Legislation to allow apartments in residential neighborhoods, Town hall meeting Dec 5th

Happy Thanksgiving! I hope you were able to spend some quality time with your family.

We don’t have too much action to take at Monday’s Council meeting, but I did want to brief you on some important issues before us.

Apartments and hotels coming to our residential neighborhoods?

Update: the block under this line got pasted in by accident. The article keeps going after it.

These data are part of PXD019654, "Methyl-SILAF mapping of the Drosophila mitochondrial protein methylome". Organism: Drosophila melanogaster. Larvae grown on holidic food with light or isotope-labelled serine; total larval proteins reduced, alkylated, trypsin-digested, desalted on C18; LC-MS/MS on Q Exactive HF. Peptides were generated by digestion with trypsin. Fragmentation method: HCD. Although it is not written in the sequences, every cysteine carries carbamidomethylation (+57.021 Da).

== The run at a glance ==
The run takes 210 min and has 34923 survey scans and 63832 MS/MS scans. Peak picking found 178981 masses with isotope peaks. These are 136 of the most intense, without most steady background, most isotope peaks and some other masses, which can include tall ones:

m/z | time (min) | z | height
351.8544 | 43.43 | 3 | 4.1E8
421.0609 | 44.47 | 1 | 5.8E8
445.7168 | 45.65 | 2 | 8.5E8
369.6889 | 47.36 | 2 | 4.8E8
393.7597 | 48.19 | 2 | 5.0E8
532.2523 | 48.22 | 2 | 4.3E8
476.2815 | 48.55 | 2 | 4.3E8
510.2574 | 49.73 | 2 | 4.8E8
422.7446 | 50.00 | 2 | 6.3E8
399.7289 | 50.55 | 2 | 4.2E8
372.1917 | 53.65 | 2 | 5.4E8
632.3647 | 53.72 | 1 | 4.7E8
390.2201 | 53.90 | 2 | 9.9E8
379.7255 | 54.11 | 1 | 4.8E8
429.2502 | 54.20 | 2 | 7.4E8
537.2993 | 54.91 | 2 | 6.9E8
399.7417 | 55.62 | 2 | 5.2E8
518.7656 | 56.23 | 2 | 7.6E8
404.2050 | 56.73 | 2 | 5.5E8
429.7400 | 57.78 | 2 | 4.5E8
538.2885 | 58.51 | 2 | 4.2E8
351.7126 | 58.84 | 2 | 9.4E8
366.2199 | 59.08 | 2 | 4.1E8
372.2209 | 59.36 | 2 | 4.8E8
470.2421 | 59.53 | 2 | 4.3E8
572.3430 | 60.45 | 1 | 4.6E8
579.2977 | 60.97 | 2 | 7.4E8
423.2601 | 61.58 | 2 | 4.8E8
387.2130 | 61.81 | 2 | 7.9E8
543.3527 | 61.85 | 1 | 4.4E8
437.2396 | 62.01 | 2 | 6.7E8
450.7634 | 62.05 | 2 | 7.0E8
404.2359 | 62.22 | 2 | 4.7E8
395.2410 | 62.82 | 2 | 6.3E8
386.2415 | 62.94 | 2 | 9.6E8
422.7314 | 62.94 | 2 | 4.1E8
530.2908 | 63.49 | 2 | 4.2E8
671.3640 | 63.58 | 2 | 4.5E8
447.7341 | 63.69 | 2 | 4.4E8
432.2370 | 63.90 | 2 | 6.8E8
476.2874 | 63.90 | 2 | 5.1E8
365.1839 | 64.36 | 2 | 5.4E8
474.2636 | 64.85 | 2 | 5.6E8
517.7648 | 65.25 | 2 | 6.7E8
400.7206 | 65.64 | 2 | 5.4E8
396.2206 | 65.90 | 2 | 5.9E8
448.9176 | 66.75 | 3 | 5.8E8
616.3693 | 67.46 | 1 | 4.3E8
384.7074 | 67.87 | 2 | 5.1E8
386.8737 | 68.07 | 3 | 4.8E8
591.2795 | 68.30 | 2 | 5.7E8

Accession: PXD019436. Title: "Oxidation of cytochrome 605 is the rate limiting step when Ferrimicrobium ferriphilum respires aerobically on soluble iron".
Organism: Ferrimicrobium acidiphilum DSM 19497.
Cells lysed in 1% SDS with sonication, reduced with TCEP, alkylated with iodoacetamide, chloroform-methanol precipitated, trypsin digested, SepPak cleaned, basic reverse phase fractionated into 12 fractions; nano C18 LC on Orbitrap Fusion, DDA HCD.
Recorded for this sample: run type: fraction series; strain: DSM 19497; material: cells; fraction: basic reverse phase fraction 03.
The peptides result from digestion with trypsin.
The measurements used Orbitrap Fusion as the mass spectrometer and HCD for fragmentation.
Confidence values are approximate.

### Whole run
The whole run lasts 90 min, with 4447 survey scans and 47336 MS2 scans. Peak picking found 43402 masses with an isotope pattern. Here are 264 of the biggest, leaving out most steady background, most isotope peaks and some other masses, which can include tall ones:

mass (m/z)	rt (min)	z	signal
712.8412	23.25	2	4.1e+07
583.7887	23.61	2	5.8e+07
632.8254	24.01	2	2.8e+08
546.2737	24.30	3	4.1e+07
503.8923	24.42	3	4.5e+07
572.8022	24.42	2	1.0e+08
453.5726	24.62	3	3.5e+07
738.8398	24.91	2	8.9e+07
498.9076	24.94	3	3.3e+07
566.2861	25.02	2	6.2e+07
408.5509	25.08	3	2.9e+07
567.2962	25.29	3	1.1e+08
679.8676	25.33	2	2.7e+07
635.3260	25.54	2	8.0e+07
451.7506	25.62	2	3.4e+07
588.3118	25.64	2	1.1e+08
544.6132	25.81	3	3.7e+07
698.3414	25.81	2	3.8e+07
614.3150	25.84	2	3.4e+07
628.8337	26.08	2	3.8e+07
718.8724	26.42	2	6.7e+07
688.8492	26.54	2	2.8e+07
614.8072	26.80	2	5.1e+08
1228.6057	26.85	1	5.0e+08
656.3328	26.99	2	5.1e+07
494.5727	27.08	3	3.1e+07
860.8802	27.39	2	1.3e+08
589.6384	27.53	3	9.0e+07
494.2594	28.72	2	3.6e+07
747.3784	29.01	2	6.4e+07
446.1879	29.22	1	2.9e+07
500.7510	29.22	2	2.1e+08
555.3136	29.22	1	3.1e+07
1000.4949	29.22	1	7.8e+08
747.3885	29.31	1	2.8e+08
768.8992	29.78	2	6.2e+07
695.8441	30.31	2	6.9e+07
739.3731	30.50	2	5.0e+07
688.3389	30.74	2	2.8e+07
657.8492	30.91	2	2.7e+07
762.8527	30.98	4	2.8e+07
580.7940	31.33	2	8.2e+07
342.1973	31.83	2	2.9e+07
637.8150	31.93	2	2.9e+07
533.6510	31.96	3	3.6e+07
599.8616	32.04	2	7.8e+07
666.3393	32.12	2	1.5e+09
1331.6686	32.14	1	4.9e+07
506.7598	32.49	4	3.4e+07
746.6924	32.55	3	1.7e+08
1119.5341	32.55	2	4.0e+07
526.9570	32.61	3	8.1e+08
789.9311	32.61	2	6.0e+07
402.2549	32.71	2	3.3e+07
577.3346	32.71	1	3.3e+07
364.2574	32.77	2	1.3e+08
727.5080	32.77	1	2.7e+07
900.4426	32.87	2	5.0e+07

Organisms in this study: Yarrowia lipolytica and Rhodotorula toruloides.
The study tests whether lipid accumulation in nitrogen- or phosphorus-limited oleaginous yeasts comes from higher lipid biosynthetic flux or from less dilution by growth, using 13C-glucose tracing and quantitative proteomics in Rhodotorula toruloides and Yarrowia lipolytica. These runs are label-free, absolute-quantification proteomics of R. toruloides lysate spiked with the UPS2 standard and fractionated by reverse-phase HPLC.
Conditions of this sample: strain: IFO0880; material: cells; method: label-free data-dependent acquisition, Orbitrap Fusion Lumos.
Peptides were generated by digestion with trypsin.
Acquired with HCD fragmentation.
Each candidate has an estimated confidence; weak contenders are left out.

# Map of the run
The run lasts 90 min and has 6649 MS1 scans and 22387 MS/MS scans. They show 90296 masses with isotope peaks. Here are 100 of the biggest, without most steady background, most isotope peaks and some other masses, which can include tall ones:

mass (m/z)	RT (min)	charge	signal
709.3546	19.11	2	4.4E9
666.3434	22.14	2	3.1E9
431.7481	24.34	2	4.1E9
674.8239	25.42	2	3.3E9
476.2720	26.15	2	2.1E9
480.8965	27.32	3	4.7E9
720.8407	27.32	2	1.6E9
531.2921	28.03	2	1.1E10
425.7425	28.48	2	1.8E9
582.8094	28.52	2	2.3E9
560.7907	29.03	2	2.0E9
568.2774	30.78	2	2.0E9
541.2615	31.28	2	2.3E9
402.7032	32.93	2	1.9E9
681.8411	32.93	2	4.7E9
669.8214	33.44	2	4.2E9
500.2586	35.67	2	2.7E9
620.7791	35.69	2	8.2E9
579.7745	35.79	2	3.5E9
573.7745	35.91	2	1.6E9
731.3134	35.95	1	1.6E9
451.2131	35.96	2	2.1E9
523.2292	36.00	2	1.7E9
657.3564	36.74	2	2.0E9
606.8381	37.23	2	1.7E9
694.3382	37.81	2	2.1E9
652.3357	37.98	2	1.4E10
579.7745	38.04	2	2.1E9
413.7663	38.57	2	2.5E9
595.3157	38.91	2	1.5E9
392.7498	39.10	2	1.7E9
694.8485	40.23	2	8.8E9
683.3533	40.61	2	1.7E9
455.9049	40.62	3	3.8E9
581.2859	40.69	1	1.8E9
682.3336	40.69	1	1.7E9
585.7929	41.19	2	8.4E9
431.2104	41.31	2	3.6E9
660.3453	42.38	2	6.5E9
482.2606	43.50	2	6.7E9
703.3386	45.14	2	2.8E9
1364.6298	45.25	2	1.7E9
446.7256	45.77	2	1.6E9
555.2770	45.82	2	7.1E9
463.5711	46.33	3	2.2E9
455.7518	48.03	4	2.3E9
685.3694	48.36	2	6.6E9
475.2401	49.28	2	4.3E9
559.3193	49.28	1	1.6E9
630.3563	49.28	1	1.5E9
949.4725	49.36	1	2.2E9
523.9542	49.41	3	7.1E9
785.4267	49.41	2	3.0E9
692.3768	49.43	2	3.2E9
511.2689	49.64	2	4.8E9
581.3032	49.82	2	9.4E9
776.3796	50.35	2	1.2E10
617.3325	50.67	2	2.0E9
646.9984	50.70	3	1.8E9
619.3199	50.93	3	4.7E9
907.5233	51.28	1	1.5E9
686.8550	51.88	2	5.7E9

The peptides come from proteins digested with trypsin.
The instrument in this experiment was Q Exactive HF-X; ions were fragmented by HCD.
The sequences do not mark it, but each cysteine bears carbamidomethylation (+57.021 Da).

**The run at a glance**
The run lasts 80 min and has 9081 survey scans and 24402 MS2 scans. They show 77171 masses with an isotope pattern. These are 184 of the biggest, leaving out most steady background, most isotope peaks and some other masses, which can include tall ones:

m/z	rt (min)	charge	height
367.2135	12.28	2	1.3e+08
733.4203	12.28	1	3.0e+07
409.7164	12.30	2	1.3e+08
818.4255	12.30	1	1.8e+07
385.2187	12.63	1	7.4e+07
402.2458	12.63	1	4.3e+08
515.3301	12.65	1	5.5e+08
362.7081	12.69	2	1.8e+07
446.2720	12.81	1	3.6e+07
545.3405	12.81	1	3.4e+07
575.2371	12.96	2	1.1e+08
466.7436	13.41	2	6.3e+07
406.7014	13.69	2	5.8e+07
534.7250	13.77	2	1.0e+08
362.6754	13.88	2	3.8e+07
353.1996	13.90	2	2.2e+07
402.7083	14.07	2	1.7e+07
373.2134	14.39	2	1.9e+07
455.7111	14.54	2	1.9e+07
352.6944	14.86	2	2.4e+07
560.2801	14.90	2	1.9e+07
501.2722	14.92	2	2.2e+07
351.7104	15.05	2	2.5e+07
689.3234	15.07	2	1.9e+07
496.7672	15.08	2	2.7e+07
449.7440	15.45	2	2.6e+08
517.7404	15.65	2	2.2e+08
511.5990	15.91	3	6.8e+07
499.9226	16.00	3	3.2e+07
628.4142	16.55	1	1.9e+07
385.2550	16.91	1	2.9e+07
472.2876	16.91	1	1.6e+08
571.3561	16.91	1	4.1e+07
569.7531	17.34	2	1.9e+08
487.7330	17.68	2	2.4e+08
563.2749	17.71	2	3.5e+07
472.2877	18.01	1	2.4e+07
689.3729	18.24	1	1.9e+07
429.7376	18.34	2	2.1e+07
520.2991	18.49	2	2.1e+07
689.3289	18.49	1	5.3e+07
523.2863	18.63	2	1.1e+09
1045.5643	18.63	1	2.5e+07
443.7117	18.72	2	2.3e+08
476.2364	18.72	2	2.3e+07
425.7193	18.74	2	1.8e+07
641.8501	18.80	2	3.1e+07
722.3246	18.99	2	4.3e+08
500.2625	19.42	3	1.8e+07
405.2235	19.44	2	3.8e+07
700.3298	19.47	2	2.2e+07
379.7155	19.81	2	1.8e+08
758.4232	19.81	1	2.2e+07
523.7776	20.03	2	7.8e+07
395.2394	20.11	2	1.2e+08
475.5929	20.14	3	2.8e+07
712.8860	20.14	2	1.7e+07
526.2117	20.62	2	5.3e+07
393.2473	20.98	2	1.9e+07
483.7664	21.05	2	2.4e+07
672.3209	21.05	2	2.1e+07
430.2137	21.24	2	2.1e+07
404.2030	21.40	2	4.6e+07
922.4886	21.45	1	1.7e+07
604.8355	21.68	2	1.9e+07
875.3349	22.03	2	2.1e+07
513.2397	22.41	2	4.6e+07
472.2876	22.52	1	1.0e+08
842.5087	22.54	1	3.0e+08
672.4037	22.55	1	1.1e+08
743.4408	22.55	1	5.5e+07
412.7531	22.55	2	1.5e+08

First of all is O-40-22, which is titled “workforce housing” but in reality, what it seeks to allow is below market rate (BMR) housing in virtually all of our zoning Districts. I wholeheartedly support encouraging more BMR housing (as I’ve done for years with our Moderately Priced Dwelling Unit program), but the way this legislation would accomplish that goal undermines and seeks to avoid our typical process for what amounts to re-zoning, in that it would allow “apartment hotels” and “multi-family dwelling units” in every single zoning district (except maritime and industrial) in the City without the normal robust community dialog and notification. It does this by making “workforce housing” a permitted use in all districts subject to the standards of the B-4 district, which allows the apartments and hotels I mentioned. What this means is, a developer could buy up a few lots/houses in an R1-R3 residential neighborhood and build a dense multi-family housing complex like an apartment or hotel. I’m not opposed to increasing density in areas where it makes sense, and as long as it’s done in a deliberate way with actual planning following a robust public process. You can look to Ward 7 for ways in which this has been done well, with single family homes next to duplexes, next to town homes, next to apartments. But this legislation, if passed, would take the planning, and much of the public transparency/participation, out of the process, given that I’m not clear on if such re-development would be considered a major site design that would need to go to the Planning Commission for a public hearing, and which the neighbors would need to be notified. We have also been told by our Planning & Zoning Department that this legislation is aimed at encouraging workforce housing with 60+ units, but there doesn’t appear to be any “guard rails” or constraints on this legislation to prevent such dense development from happening on smaller lots in a residential districts. I’ll be working to create such “guard rails” as I dig into this legislation.